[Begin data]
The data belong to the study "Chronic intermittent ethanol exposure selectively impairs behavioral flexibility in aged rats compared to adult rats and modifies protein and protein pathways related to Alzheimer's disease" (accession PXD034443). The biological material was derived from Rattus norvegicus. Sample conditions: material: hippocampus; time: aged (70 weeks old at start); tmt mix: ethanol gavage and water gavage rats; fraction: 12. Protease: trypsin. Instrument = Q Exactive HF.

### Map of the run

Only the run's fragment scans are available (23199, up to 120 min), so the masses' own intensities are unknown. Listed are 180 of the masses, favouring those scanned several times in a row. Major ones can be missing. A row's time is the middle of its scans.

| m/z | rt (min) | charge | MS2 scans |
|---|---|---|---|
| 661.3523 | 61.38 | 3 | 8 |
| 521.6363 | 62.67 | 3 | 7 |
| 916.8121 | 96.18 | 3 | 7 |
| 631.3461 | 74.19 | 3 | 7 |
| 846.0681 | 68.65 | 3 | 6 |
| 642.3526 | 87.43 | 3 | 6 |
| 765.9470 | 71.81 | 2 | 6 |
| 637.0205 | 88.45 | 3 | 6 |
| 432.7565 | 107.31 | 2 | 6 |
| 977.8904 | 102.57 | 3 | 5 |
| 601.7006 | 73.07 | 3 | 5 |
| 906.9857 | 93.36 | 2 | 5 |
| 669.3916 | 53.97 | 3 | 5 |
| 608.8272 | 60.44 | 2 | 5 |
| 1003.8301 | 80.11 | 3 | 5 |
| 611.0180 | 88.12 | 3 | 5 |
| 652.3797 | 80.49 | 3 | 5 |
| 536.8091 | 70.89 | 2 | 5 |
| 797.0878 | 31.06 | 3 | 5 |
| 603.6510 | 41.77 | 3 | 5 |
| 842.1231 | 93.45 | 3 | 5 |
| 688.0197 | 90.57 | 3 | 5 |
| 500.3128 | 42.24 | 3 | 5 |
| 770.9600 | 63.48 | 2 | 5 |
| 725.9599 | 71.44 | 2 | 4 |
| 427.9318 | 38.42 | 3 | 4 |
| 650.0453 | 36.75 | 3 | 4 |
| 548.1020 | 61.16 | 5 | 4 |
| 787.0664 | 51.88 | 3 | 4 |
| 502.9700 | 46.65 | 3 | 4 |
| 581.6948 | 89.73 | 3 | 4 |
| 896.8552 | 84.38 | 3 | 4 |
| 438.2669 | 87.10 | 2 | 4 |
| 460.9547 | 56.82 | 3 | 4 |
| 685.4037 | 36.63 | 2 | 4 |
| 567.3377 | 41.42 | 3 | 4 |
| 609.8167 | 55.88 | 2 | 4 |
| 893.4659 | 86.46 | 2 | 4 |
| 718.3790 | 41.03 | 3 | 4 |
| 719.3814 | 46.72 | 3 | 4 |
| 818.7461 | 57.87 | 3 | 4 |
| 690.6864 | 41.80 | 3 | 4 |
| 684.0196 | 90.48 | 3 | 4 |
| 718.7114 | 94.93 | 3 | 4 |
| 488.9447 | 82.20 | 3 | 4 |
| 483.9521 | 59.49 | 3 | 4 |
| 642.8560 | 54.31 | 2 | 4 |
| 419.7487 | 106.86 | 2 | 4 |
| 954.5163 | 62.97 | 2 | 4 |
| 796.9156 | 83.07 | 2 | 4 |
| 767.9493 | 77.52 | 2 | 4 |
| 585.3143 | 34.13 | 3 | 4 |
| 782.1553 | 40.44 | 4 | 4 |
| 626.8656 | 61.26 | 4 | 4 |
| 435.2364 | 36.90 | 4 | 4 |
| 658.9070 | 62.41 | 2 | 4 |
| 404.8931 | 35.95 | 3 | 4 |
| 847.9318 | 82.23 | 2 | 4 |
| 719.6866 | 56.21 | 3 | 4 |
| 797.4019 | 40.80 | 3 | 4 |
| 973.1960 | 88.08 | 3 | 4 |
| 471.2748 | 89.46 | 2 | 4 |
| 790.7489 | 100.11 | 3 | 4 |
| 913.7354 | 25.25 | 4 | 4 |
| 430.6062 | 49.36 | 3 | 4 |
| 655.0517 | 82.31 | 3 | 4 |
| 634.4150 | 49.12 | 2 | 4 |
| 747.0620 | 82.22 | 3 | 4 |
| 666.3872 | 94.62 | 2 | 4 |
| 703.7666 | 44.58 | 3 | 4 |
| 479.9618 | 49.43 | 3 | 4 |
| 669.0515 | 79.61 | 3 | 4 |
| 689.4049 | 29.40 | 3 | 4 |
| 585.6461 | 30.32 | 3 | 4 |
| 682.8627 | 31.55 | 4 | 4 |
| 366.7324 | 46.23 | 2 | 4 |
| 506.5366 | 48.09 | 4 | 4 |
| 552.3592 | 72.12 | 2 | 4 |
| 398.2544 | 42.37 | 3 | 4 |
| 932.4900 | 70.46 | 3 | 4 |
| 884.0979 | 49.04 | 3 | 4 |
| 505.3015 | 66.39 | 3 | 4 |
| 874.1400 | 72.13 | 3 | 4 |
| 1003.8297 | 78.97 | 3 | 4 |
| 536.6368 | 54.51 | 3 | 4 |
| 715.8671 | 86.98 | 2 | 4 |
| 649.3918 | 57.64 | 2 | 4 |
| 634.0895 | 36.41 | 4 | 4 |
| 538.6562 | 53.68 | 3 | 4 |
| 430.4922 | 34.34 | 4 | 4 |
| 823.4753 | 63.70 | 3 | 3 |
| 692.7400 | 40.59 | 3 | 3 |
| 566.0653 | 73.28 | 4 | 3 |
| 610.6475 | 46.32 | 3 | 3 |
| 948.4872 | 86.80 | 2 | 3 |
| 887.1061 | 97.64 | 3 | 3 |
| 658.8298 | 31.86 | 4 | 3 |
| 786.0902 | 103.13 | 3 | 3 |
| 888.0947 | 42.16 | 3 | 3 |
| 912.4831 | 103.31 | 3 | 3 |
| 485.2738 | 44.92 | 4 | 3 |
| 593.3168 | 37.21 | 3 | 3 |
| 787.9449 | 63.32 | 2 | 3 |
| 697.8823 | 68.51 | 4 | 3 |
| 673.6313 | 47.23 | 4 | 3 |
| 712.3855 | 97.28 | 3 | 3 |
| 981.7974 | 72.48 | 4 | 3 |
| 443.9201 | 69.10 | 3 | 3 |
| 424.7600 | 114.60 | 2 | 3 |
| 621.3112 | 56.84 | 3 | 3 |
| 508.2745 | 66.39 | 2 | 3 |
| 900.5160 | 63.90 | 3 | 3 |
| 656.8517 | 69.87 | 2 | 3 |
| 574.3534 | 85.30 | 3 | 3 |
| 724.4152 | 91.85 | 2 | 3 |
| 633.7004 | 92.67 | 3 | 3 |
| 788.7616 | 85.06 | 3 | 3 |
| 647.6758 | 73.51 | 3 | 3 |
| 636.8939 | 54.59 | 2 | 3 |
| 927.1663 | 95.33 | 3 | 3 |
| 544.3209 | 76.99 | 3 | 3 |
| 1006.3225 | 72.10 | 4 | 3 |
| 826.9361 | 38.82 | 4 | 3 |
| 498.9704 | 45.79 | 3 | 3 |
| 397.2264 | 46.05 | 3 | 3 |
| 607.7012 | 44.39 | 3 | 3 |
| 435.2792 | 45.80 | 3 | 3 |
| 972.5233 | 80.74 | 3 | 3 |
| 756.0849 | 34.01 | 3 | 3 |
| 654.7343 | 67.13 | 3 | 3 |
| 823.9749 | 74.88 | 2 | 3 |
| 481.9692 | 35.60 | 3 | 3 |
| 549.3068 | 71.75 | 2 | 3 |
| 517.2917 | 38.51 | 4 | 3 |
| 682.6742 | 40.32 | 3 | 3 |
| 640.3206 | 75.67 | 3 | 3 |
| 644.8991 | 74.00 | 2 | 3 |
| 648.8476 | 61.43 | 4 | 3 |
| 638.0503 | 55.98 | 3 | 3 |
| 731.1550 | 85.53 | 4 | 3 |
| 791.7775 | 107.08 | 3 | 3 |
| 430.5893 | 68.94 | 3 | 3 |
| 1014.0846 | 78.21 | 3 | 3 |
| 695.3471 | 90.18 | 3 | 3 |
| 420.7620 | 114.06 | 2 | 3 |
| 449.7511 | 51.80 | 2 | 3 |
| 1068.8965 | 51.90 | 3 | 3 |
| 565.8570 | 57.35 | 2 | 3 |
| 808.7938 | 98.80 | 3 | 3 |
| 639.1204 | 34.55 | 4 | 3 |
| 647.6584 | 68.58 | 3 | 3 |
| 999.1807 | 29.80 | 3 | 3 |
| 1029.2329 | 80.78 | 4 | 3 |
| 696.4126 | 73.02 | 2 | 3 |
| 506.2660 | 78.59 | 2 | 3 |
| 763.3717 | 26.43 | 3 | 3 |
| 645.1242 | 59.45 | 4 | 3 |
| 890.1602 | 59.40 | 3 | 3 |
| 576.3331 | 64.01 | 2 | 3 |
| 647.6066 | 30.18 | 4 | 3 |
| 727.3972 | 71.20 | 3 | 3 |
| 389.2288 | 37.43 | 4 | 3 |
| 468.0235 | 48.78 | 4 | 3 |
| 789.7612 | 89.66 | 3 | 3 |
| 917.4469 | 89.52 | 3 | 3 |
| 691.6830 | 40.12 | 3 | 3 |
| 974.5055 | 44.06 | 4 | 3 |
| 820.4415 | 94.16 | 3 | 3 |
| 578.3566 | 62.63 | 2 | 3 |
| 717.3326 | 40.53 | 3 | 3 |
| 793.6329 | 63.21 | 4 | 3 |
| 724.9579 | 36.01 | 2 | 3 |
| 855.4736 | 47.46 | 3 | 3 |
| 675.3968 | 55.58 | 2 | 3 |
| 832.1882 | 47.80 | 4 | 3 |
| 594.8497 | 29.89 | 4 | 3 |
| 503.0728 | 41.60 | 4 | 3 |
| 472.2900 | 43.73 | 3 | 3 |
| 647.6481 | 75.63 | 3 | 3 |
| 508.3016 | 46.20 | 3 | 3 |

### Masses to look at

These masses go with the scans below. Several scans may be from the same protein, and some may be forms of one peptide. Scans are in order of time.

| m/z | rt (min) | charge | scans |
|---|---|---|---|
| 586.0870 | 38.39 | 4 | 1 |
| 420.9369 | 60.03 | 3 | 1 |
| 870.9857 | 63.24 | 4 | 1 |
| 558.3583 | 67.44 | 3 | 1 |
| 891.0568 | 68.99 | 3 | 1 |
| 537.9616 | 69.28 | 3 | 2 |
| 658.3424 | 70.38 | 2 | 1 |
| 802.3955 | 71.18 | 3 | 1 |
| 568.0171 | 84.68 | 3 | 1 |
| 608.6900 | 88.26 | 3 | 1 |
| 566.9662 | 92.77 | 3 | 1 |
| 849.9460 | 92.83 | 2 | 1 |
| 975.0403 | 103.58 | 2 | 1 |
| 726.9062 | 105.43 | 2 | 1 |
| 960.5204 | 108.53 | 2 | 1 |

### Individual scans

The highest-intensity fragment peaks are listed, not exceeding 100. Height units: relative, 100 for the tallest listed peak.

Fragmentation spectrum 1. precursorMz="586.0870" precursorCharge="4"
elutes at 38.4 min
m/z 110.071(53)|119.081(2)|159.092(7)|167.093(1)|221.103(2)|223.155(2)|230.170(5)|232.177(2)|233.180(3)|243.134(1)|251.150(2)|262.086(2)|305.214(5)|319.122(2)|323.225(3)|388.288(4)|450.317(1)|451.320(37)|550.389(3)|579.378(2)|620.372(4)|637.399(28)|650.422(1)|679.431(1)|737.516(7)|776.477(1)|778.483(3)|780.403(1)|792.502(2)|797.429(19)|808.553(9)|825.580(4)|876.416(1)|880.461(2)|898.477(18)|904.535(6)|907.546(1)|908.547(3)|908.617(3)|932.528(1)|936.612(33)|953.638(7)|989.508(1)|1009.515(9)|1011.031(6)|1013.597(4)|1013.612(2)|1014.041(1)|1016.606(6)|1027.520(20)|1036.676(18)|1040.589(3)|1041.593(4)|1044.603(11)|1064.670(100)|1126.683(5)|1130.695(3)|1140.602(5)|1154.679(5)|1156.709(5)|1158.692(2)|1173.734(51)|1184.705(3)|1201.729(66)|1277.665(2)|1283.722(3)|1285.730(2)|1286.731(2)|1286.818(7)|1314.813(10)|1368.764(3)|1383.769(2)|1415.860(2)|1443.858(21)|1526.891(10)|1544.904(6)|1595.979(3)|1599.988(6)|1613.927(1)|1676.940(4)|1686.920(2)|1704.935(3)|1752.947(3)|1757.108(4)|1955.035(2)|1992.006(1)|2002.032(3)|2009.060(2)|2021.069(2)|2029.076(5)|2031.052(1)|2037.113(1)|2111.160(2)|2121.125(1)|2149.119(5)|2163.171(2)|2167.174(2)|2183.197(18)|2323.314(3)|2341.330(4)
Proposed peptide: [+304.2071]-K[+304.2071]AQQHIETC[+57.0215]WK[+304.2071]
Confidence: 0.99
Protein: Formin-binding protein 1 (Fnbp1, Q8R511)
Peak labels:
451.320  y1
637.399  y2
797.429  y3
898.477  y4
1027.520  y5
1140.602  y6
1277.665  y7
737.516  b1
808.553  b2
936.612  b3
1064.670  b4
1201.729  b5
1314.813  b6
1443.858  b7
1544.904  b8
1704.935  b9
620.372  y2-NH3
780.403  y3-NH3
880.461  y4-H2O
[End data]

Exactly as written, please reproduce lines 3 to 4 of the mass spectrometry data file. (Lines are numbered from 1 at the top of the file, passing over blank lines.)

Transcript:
Only the run's fragment scans are available (23199, up to 120 min), so the masses' own intensities are unknown. Listed are 180 of the masses, favouring those scanned several times in a row. Major ones can be missing. A row's time is the middle of its scans.

| m/z | rt (min) | charge | MS2 scans |